The suit filed on Sept. 28, 2017, alleges that beginning in the 1990s, the pharma companies engaged in tactics to promote the use of opioids for treatment of long-term chronic pain despite knowing that opioids were too addictive and debilitating for these purposes.
The suit states that by issuing misleading statements and marketing claims the pharma giants knowingly and willfully unleashed a prescription opioid healthcare crisis that has had far-reaching financial, social, and deadly consequences in Seattle and across the nation. The campaigns continue, and the defendants have spent – and some continue to spend – millions of dollars on promotional activities and materials that falsely deny or trivialize the risks of opioids while overstating the benefits of using them for chronic pain. These messages served to undo the popular and medically backed understanding of opioids – that opioids are addictive drugs, unsafe in most circumstances for long-term use.
"They disseminated these messages directly, through their sales representatives, and in speaker groups led by physicians Manufacturing Defendants recruited for their support of their marketing messages," the suit states. "Borrowing a page from Big Tobacco’s playbook, Manufacturing Defendants also worked through third parties they controlled by: (a) funding, assisting, encouraging, and directing doctors, known as ‘key opinion leaders’ and (b) funding, assisting, directing, and encouraging seemingly neutral and credible professional societies and patient advocacy groups."
The complaint states that opioids are now the most prescribed class of drugs; they generated $11 billion in revenue for drug companies in 2014 alone. In an open letter to the nation’s physicians in August 2016, the then-U.S. Surgeon General expressly connected this “urgent health crisis” to “heavy marketing of opioids to doctors... [m]any of [whom] were even taught – incorrectly – that opioids are not addictive when prescribed for legitimate pain.”
This epidemic resulted in a flood of prescription opioids available for illicit use or sale (the supply), and a population of patients physically and psychologically dependent on them (the demand), the suit says. When those patients can no longer afford or legitimately obtain opioids, they often turn to the street to buy prescription opioids or even heroin.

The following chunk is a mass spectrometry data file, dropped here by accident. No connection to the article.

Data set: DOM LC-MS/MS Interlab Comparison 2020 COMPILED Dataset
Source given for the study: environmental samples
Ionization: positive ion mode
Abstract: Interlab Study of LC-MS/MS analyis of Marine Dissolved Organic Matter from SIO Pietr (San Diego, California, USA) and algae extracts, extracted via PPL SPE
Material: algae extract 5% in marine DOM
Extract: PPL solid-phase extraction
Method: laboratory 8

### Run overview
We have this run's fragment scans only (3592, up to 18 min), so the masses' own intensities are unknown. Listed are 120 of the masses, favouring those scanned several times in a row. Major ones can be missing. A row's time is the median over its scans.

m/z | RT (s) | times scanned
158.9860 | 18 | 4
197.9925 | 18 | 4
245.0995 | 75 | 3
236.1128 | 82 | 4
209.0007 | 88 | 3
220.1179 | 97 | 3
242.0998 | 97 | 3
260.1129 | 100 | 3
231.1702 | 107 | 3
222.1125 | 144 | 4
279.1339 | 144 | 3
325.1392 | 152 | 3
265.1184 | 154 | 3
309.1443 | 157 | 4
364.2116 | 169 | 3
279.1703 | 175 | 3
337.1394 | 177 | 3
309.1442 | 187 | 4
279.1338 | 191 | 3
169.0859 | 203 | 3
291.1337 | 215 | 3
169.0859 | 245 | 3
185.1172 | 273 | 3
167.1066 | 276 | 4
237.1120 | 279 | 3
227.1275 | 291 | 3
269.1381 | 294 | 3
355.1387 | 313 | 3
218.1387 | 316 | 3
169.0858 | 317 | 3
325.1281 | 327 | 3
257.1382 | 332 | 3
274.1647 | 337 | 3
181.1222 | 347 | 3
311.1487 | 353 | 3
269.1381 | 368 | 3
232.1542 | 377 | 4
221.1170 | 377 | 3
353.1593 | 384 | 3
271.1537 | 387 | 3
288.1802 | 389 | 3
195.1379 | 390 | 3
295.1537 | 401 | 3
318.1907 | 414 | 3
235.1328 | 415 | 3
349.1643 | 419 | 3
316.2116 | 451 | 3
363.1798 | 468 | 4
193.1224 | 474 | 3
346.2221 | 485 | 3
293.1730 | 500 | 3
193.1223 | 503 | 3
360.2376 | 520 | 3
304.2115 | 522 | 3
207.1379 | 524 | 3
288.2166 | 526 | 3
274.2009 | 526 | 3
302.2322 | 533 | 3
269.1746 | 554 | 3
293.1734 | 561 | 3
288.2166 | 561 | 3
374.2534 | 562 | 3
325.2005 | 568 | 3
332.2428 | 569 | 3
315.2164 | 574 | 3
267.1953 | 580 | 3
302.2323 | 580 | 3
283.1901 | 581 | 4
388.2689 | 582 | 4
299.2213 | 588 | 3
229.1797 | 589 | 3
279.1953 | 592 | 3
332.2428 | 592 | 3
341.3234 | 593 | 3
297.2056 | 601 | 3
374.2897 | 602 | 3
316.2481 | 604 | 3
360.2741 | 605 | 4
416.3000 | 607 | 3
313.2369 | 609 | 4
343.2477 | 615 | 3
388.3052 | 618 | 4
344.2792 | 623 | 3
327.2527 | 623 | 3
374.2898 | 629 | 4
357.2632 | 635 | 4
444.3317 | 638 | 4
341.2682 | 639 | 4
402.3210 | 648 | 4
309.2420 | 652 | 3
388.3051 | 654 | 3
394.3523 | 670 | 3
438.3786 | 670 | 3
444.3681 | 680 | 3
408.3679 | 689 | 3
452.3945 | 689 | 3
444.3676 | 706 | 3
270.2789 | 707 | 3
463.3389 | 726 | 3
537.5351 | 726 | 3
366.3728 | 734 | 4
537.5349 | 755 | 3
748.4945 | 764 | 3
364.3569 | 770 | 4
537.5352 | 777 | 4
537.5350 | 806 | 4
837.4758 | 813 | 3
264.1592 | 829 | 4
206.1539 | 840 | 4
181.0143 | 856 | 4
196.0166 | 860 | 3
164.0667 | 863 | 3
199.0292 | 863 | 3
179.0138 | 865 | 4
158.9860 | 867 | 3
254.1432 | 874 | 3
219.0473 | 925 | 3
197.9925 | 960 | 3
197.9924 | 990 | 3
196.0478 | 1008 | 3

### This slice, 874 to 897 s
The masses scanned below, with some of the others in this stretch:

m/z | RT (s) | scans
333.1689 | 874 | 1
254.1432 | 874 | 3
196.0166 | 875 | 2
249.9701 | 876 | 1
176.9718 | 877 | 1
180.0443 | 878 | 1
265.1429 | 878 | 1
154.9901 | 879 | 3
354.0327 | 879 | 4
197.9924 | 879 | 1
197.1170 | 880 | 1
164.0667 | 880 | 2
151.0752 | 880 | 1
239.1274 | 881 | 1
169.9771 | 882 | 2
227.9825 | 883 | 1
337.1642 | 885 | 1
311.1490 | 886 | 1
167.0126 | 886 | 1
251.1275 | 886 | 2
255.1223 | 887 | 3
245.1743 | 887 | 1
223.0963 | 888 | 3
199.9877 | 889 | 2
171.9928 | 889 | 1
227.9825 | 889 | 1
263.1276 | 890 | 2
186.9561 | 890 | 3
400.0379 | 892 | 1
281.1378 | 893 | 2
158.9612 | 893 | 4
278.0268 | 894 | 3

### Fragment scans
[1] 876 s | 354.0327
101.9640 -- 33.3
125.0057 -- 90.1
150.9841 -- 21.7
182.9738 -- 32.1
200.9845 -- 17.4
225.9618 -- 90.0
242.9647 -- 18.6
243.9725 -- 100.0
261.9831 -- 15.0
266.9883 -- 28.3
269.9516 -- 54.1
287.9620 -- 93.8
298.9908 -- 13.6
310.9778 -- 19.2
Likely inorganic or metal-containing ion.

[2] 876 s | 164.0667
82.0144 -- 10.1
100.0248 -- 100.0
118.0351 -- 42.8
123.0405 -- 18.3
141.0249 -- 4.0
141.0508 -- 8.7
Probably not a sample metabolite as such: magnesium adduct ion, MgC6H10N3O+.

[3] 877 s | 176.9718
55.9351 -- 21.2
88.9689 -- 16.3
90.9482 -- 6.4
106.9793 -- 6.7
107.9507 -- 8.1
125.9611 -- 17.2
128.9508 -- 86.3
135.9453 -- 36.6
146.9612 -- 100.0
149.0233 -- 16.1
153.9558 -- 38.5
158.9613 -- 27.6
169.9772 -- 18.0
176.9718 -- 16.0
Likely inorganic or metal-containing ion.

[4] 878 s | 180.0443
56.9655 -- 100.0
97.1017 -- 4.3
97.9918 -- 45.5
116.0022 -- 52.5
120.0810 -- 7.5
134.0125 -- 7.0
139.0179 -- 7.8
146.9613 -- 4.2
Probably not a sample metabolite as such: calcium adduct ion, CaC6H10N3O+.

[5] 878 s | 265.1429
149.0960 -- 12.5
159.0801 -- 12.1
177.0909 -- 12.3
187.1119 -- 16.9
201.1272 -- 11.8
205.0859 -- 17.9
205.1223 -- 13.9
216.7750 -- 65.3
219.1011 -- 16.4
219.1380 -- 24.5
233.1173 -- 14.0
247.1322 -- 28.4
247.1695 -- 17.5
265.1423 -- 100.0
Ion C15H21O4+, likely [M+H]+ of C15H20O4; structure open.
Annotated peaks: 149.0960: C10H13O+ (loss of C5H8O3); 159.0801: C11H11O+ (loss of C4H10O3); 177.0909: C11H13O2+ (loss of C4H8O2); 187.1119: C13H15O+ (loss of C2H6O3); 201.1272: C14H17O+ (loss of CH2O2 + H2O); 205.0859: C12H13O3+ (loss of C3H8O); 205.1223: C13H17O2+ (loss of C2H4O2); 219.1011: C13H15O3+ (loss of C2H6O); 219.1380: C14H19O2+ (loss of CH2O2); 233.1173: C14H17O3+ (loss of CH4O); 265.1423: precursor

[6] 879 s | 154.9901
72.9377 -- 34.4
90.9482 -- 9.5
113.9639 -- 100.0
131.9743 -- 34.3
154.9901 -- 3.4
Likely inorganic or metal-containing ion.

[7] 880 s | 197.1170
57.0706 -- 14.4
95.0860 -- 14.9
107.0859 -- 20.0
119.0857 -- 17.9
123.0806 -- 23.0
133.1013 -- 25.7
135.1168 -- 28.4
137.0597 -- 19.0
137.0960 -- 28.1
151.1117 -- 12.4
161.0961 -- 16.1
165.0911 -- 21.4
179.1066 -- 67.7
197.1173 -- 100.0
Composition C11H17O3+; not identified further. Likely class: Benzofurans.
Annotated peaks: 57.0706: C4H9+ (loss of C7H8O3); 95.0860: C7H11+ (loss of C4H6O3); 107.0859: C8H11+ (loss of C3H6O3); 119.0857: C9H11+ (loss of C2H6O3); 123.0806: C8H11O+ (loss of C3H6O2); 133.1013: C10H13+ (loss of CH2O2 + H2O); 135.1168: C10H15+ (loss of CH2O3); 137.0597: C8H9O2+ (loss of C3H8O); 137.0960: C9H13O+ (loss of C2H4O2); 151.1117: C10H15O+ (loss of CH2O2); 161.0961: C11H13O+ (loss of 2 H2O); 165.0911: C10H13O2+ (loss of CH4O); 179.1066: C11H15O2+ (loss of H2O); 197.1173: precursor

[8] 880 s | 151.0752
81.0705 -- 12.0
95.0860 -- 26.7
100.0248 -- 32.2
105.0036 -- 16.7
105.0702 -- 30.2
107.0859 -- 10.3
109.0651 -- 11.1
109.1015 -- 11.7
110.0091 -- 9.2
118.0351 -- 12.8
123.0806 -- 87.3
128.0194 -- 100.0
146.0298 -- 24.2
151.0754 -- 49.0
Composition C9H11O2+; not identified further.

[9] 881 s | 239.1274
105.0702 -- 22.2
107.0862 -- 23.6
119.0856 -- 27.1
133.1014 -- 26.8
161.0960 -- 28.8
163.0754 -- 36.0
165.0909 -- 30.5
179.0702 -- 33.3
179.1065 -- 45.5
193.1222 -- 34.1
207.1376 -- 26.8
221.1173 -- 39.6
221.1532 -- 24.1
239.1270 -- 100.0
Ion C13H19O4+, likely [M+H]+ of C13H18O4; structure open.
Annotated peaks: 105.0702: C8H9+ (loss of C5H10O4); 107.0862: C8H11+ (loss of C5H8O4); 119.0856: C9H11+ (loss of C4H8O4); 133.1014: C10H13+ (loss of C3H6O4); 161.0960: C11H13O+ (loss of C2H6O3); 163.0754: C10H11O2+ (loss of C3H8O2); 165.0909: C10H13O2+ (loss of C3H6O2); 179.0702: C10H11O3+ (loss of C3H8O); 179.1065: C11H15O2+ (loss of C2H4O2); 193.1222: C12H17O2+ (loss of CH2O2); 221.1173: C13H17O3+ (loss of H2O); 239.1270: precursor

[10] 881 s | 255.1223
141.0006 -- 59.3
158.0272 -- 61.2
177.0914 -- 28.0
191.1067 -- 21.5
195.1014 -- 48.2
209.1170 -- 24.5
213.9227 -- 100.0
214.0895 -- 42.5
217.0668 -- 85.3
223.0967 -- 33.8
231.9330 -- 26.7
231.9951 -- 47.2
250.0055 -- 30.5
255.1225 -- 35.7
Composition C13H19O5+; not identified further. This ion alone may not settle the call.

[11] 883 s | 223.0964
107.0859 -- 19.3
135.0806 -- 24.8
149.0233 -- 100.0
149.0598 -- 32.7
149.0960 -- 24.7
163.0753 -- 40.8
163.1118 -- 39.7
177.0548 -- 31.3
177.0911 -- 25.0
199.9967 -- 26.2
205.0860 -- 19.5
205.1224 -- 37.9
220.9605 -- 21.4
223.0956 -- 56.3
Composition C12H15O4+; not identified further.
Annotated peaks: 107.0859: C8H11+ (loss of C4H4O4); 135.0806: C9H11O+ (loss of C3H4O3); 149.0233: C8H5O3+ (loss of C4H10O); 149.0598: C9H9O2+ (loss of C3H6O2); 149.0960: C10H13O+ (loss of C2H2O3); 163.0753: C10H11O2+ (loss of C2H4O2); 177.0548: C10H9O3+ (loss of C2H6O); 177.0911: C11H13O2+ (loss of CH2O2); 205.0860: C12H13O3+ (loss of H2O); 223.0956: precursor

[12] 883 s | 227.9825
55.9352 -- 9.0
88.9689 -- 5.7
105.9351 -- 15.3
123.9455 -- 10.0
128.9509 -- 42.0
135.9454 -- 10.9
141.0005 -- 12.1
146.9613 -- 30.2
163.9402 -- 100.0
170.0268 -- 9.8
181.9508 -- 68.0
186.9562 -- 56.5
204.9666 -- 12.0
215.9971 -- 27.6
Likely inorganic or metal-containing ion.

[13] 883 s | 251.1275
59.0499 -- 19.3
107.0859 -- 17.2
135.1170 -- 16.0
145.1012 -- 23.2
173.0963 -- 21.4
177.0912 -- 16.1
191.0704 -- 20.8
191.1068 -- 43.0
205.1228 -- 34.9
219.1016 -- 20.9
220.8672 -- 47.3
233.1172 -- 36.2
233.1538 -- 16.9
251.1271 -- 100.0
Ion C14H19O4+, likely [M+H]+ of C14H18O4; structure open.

THE OPIOID EPIDEMIC IN SEATTLE
Many areas of the country saw licensed doctors operating “pill mills” dispensing opioids without regard to risks or patient needs, and the Seattle-area has been no exception to this trend.
In 2008, Frank D. Li opened the now notorious Seattle Pain Center and eventually expanded into cities across the state, including in Renton, Everett, Tacoma, Olympia, Spokane, Poulsbo and Vancouver. At least 60 SPC patients died between 2010 and 2015.
“Washington officials investigated medical records for 18 of these patients and concluded that 16 died of opioid overdoses shortly after filing an opioid prescription issued by SPC, and that the other two patients were prescribed opioids despite serious health conditions,” the complaint states.
Opioid manufacturers knew that the Seattle Pain Center was operating a “pill mill,” and that their deceptive marketing of opioids was creating addicts on which it preyed. But they did alert authorities. In fact, the complaint states, Purdue Pharma and Janssen actively promoted their drugs to Seattle Pain Center providers.
The annual number of opioid doses prescribed statewide in Washington has exceeded 112 million – enough to supply every man, woman and child living in Washington state with 16 pills each. In King County specifically, the opioid prescribing rate in 2011 was 66 percent, meaning that 66 opioid prescriptions were issued for every 100 King County residents and, despite aggressive efforts by local and state officials to combat the crisis, the prescribing rate remained above 47 percent through 2016.
In 2016, 435 people in Washington overdosed on prescription opioids – that is more than one person per day for the entire year – and heroin was linked to 287 overdose deaths.
Between 1997 and 2015, the rate of drug-involved deaths in King County spiked from 10.67 to 15.59 per 100,000 residents, a 46 percent increase. The bulk of this increase is attributable to prescription opioid and heroin overdoses.
In 2015, two out of every three drug-related deaths in King County involved prescription opioids or heroin.